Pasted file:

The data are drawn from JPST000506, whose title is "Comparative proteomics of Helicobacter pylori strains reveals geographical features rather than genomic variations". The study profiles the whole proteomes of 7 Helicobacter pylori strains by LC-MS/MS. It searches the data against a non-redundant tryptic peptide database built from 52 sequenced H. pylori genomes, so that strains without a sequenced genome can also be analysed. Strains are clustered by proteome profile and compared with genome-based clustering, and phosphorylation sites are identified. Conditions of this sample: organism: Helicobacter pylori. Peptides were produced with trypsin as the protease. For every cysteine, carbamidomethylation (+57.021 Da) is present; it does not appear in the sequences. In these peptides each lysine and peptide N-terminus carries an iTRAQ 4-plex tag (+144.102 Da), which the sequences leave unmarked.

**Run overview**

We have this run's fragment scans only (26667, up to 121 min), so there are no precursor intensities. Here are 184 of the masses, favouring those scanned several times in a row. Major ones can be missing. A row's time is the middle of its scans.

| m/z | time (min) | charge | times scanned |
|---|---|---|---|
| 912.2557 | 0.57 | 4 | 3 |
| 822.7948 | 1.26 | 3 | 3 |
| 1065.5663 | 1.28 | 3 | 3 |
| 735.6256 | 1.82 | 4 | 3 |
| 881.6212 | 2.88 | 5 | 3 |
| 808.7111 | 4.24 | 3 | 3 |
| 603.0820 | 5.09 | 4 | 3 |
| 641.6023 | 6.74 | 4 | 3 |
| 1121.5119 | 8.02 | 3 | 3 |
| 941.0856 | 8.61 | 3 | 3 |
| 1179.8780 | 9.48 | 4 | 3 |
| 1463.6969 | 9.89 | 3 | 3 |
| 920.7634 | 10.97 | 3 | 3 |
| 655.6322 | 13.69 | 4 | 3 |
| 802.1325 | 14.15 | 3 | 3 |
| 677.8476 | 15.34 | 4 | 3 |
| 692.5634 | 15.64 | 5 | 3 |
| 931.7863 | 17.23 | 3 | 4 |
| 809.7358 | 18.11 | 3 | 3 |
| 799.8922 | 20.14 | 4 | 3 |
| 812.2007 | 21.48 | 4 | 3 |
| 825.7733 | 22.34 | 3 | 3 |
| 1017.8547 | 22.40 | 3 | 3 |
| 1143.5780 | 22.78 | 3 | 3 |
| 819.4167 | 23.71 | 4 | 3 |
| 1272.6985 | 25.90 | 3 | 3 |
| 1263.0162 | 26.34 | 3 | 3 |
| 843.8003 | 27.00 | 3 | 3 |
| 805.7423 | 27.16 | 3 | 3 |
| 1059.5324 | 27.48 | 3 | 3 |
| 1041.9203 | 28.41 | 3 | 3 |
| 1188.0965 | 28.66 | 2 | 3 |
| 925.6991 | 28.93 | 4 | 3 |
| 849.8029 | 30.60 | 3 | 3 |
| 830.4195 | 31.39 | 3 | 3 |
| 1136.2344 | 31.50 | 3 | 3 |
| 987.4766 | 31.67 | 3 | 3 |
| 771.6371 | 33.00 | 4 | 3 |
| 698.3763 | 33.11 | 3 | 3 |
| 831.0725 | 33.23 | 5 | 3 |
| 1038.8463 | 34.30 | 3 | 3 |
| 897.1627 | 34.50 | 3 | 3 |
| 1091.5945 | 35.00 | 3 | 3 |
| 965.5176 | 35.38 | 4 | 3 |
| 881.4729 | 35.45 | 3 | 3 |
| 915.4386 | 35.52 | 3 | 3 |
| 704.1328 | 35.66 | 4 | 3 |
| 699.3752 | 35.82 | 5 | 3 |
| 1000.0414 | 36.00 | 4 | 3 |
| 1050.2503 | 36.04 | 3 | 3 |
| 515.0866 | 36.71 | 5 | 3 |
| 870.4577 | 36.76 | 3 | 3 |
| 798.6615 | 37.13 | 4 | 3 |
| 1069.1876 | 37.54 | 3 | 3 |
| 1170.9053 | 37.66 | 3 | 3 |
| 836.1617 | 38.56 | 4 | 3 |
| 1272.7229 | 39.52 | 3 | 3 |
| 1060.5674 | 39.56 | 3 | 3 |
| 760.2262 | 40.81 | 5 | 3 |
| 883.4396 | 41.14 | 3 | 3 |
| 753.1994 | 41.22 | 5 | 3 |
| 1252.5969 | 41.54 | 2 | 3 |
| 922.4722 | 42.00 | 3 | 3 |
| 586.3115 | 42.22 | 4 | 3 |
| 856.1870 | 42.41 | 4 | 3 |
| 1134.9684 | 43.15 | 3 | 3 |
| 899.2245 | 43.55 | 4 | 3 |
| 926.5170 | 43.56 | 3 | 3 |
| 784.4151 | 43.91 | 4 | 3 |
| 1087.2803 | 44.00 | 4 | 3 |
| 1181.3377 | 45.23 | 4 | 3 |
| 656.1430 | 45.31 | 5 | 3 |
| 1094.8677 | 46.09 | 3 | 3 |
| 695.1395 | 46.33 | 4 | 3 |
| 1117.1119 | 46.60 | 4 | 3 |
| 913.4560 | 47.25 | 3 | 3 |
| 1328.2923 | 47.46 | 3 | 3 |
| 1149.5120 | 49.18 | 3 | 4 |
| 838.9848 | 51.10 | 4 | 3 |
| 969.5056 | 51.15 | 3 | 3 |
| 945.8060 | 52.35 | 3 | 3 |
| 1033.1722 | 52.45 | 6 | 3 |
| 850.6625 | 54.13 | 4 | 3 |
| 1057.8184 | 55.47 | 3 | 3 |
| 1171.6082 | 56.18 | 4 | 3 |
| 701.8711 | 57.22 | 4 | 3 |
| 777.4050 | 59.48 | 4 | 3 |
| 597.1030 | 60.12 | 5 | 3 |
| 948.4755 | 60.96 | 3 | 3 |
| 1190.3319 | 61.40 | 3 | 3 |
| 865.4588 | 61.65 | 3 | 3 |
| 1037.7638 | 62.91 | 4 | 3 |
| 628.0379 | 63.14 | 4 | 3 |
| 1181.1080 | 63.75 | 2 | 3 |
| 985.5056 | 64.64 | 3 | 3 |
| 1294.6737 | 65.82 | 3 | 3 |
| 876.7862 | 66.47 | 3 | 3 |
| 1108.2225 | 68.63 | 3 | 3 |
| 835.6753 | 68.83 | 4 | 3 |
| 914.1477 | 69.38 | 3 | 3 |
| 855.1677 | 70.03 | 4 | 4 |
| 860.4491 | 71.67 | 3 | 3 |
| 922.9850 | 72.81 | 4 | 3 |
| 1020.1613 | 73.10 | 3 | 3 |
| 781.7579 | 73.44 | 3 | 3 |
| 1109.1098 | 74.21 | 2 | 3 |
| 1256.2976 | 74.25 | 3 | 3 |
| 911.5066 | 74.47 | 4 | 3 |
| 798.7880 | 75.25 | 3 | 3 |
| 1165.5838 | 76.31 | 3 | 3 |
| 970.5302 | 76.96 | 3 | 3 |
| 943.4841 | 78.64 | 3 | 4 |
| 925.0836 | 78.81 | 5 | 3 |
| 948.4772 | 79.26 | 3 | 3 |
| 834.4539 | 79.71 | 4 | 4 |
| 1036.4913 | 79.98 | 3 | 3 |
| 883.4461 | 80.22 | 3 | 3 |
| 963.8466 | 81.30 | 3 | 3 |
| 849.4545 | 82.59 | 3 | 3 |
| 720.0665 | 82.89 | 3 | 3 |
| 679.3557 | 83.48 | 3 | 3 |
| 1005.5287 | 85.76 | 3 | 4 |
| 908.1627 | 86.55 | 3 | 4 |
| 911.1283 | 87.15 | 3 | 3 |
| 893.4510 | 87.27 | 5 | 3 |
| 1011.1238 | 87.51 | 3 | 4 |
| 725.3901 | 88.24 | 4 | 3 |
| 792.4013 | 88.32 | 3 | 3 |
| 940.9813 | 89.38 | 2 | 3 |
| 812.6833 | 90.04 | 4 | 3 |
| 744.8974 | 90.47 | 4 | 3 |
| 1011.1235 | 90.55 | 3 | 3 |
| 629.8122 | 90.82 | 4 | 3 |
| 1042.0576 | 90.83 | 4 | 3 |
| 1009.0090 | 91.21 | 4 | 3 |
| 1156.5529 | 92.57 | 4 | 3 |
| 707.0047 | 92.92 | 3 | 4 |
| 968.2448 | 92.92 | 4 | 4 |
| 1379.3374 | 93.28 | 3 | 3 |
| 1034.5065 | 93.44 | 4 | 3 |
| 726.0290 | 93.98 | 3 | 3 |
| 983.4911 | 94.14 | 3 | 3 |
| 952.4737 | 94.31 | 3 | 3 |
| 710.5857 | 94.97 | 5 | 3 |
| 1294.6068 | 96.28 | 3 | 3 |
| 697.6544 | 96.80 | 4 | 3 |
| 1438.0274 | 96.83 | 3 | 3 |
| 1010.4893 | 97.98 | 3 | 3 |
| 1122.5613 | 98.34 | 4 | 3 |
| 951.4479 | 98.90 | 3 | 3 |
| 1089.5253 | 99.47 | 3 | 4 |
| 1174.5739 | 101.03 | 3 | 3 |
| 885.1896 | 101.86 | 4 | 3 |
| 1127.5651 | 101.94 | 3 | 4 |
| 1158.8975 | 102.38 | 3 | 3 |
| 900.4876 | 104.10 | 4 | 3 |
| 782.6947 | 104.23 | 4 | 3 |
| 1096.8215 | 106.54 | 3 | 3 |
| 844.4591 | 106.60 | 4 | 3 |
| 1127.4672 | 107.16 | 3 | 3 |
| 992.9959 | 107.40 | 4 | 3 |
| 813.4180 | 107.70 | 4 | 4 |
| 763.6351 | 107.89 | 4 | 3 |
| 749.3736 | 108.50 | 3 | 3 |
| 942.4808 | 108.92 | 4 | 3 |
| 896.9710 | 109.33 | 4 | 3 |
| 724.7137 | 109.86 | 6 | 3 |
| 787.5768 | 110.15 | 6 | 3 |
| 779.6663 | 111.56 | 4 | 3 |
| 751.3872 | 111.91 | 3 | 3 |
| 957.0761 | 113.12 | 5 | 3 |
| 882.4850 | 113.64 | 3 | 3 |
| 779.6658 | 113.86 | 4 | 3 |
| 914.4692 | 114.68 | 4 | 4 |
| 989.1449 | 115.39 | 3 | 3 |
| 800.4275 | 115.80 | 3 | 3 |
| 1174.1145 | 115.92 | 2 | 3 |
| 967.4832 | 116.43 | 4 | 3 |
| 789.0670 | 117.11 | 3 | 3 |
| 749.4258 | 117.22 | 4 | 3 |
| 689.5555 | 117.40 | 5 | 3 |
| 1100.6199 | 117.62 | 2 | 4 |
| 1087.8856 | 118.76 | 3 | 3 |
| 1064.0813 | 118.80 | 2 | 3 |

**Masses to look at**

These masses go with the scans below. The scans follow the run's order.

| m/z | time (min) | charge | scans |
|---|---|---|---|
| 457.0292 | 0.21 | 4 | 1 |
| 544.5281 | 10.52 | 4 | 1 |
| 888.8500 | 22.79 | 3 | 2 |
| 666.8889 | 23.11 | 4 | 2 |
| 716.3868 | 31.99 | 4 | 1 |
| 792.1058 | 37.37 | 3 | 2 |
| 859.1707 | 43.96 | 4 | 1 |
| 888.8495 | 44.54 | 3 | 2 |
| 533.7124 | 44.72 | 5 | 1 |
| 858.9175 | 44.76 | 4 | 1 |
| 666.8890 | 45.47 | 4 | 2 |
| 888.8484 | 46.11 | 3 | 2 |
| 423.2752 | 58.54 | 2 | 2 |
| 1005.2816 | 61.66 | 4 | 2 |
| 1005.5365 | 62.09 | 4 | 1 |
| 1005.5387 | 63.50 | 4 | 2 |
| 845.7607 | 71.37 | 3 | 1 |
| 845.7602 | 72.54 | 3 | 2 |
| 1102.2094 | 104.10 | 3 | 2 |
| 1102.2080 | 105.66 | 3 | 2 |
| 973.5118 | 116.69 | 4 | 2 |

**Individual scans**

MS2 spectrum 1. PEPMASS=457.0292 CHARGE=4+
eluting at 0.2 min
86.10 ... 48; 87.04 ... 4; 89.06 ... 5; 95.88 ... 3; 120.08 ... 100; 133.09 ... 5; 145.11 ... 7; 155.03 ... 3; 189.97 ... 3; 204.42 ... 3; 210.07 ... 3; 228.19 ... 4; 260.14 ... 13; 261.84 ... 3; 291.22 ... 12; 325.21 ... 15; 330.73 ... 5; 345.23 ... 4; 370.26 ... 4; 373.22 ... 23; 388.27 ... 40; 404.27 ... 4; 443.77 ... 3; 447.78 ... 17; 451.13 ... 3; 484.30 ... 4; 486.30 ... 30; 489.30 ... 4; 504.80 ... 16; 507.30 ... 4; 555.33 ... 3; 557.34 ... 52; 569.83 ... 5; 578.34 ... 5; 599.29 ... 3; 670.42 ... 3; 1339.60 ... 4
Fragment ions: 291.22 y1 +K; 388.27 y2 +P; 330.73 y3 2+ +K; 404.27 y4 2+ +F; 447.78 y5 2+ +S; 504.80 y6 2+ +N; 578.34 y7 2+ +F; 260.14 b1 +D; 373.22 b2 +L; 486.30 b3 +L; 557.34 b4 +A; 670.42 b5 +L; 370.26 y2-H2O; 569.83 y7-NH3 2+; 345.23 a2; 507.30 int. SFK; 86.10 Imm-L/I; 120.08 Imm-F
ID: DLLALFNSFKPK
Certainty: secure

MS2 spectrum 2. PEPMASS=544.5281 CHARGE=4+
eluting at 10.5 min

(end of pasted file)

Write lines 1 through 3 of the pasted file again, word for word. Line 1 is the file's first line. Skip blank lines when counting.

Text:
The data are drawn from JPST000506, whose title is "Comparative proteomics of Helicobacter pylori strains reveals geographical features rather than genomic variations". The study profiles the whole proteomes of 7 Helicobacter pylori strains by LC-MS/MS. It searches the data against a non-redundant tryptic peptide database built from 52 sequenced H. pylori genomes, so that strains without a sequenced genome can also be analysed. Strains are clustered by proteome profile and compared with genome-based clustering, and phosphorylation sites are identified. Conditions of this sample: organism: Helicobacter pylori. Peptides were produced with trypsin as the protease. For every cysteine, carbamidomethylation (+57.021 Da) is present; it does not appear in the sequences. In these peptides each lysine and peptide N-terminus carries an iTRAQ 4-plex tag (+144.102 Da), which the sequences leave unmarked.

**Run overview**

We have this run's fragment scans only (26667, up to 121 min), so there are no precursor intensities. Here are 184 of the masses, favouring those scanned several times in a row. Major ones can be missing. A row's time is the middle of its scans.